“It isn’t knowledge, it’s ignorance that–as we’ve been beautifully told—is bliss.”

And what leads best to loneliness, but ignorance? Henry James enjoyed juxtaposing elements of the old world with those of the new, and what is sabermetrics but that exactly? My niece was on to something. Perhaps she could be the next Orioles GM.

Once we’ve exchanged the James’, we’re forced to confront the acronyms–the seemingly endless list of statistics that excite the sabermetrics faithful. Where once baseball was about the digits of RBIs, HRs, and AVGs, love was about acquiring seven digits, a six-pack, and occasionally doubling up. But no more. Love, like baseball has become more complicated. The sheer number of forums in which you can meet another person is seemingly infinite. From Facebook to Twitter to Lavalife to J-Date to Second Life to speed dating. Whatever happened to just going to the bar, getting drunk, and letting the rest sort itself out? Well, the same thing that happened to batting average, the Triple Crown, and chewing tobacco I suppose.

So, off-and-on for the next while, I’m going to consider a few of sabermetrics most prominent statistics, and how they relate to relationships, and continue to develop the philosophy of sabermetric relationships. Today, WAR.

Wins Above Replacement (WAR) is a non-standardized statistic that is used to show how many more wins a player would give a team as opposed to a “replacement level”, or minor league/bench player at that position. While WAR values are scaled equally for pitchers and hitters, the result is calculated differently for pitchers versus position players: position players are evaluated using statistics for fielding and hitting, while pitchers are evaluated using statistics related to the opposing batters’ hits, walks and strikeouts.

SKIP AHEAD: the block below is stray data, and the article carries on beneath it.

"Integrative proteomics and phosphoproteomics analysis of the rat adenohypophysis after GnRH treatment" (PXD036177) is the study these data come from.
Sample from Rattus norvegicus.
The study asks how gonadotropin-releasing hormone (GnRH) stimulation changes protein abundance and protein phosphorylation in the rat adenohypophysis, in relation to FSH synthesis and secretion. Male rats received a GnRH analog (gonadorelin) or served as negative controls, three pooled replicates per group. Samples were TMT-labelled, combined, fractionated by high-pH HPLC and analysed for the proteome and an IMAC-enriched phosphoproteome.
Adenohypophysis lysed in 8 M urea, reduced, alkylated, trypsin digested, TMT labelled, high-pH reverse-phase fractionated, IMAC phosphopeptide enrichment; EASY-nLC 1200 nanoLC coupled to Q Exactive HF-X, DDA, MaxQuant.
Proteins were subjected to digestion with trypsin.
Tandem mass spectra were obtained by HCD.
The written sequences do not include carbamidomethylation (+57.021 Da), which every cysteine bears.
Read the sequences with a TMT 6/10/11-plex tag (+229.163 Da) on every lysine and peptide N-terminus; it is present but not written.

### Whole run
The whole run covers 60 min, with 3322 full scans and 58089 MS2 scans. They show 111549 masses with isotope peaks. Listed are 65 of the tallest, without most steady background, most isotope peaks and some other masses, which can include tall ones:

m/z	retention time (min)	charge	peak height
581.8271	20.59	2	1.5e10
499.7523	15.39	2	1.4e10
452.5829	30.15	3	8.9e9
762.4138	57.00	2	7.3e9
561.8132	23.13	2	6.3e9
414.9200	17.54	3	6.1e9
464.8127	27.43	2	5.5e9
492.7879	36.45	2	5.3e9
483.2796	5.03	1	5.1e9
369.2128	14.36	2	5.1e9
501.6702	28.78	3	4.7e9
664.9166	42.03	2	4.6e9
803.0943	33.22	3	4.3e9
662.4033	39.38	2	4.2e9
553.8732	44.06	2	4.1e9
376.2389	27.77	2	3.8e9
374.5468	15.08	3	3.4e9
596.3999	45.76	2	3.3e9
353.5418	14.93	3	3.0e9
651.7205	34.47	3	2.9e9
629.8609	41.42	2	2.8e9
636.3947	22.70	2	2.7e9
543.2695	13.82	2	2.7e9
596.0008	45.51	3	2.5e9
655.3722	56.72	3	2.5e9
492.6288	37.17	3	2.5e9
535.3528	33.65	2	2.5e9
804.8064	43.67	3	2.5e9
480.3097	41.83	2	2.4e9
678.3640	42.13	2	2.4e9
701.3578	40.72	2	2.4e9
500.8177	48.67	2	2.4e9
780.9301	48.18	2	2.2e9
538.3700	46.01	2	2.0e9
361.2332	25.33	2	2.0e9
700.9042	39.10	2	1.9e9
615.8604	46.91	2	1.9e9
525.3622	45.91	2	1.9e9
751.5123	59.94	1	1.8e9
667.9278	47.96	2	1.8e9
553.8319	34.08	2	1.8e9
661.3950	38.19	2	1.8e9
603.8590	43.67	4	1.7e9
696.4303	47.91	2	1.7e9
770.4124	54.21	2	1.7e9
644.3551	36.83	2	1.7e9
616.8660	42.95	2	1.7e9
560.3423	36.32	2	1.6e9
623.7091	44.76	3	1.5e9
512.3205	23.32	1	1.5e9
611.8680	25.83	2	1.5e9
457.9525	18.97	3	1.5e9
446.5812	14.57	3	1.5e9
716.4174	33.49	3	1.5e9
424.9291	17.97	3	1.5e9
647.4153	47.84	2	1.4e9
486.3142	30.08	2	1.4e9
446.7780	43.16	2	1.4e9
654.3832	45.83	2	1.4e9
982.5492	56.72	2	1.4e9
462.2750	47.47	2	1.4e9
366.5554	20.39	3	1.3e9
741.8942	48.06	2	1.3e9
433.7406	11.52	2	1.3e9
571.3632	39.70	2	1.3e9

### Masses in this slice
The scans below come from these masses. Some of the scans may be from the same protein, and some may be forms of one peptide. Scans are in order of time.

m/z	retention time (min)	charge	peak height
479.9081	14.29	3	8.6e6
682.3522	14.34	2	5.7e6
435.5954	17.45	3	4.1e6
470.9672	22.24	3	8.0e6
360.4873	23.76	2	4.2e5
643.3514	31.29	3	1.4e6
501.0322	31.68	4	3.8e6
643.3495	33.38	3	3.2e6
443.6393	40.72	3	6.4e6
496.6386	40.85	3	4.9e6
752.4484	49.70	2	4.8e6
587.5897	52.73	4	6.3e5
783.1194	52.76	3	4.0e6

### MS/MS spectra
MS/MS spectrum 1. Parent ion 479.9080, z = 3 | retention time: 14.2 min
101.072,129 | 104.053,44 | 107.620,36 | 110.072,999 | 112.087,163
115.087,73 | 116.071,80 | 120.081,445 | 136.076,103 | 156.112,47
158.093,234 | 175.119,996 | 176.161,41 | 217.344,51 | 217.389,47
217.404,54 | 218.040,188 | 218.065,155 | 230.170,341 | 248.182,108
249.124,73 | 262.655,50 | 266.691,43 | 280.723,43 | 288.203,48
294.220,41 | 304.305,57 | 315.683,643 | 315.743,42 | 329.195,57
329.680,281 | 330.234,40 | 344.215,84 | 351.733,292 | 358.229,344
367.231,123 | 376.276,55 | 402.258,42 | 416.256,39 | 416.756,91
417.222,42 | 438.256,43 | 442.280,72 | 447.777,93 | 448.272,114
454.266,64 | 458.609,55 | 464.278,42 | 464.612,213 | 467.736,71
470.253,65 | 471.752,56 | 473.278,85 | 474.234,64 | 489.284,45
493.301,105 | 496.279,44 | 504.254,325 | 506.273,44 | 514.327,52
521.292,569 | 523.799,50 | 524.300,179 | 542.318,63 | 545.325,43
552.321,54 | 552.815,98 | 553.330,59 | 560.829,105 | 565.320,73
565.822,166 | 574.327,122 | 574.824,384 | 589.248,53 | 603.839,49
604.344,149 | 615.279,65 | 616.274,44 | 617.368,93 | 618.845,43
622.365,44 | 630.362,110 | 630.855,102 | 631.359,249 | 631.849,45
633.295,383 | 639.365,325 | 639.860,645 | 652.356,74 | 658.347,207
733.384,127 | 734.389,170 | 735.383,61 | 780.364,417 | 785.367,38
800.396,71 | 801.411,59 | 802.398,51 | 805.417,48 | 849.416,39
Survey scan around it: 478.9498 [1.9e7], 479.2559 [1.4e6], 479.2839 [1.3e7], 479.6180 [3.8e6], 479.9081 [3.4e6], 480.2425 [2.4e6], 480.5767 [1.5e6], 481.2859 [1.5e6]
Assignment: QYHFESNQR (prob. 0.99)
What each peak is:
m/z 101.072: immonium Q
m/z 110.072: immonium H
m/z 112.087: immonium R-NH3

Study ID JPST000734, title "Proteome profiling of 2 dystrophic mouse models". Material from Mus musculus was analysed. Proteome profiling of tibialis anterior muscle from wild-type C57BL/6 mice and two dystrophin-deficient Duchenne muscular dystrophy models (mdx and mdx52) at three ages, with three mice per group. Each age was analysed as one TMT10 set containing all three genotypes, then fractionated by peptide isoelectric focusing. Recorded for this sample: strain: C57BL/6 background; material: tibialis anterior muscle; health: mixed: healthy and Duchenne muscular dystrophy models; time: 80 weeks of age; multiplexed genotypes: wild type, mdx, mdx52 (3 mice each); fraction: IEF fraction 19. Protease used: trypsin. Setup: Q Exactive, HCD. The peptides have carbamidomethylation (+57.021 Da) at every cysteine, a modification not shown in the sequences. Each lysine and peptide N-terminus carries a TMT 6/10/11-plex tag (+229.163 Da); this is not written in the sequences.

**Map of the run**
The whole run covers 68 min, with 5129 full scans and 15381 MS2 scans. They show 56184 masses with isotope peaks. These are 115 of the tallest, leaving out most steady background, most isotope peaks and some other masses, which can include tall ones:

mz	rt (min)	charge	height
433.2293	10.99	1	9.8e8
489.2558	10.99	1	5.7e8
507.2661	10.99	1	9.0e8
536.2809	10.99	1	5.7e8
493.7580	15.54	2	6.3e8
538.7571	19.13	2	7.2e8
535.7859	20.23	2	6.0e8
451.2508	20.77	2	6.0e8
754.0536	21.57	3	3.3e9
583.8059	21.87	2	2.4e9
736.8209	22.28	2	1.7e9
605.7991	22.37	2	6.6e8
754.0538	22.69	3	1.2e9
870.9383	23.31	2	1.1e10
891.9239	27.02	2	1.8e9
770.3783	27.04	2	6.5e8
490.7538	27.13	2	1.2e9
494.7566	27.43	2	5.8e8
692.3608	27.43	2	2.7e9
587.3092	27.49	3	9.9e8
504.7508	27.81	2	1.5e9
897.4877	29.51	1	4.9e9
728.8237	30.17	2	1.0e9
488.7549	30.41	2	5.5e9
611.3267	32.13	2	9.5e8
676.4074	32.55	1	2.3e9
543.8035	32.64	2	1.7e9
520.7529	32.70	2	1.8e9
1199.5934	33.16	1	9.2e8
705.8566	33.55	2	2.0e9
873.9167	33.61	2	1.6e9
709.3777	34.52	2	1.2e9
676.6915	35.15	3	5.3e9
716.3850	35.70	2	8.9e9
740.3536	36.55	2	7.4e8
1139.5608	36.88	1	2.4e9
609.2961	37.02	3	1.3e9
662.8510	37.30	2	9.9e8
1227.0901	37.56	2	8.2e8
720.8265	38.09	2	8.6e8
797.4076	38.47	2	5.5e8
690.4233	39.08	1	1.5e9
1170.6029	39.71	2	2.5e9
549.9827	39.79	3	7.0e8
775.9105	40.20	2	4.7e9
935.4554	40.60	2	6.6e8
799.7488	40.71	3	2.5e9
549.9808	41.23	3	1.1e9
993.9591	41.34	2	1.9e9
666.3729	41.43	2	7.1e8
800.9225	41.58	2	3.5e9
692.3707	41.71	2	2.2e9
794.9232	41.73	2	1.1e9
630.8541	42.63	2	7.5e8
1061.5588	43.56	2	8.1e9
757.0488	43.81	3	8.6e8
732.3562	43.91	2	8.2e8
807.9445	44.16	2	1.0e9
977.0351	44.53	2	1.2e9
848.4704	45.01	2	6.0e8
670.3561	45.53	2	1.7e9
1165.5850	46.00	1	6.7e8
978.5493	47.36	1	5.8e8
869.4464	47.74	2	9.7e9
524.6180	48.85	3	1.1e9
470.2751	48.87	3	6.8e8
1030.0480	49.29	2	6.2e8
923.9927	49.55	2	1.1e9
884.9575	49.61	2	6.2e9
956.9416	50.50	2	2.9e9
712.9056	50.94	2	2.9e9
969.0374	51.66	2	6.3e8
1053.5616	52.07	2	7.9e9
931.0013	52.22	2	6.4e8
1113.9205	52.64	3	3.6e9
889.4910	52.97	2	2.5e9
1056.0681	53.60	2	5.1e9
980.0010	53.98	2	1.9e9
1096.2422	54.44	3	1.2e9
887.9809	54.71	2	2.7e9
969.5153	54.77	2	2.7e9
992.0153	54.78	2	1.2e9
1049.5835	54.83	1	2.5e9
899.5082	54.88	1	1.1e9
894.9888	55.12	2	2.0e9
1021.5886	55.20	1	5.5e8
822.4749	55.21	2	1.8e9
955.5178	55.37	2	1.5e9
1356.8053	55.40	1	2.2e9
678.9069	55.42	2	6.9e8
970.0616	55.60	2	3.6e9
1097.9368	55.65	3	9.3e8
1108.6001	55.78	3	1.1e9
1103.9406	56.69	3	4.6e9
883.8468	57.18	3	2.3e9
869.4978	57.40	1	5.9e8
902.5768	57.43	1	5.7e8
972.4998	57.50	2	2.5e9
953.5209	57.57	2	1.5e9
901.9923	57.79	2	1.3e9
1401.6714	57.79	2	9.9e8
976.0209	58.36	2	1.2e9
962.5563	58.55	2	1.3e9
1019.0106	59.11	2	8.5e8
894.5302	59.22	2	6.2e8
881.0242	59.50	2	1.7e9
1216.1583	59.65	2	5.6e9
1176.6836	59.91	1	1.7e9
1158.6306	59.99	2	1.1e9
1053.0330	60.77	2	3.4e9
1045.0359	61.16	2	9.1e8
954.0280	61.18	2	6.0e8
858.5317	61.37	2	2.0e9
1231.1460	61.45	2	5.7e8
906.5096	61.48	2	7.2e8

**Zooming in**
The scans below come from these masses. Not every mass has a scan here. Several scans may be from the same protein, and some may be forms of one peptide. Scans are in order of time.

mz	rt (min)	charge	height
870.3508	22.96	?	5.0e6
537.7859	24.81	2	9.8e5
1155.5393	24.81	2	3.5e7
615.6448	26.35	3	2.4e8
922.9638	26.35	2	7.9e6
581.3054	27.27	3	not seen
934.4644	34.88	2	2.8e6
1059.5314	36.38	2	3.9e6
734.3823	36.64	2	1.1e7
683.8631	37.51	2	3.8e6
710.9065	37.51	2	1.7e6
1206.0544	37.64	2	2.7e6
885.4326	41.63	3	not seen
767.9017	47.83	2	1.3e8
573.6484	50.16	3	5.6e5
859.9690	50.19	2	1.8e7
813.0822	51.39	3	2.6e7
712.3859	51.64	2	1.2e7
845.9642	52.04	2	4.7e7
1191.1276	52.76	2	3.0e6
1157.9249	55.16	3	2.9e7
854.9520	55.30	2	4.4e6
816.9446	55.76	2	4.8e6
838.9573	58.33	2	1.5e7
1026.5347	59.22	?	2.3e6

Basically, this is the baseball equivalent of measuring a prospective partner against his contemporaries. Let’s say you’re a single young woman, and you’re at a respectable bar with some friends for an evening of cocktails and frivolity. Sitting across from you is a table of like-minded young men, out for similar cocktails and hopes of frivolity. As a young woman, you’re immediately judging that table, calculating each individual at the table’s value in comparison to all the others. The table is the bench. The stats are simple at the evening’s beginning, generally based on aesthetic. As the evening progresses, as the night gets into the later evenings, the stats change. Because WAR is non-standardized, on any given evening we can consider stats such as Drink Consumption, Conversational Acumen, Ability to Stand Up, and Tab Payment Quotient.  Depending on what point in the season we’re playing, and how deep our bench is, different considerations come into play within the umbrella of WAR. Most people strike out, some walk home, and some are fortunate enough to work the counts deep, score a few runs, and make it into extra innings. Okay, the metaphor is corny there and a bit weak, but remember this was the idea of a half-cut 3 years old. Work with me.

Next Week: STDs & BABIPs: DIPS, LIPS, and Prophylactics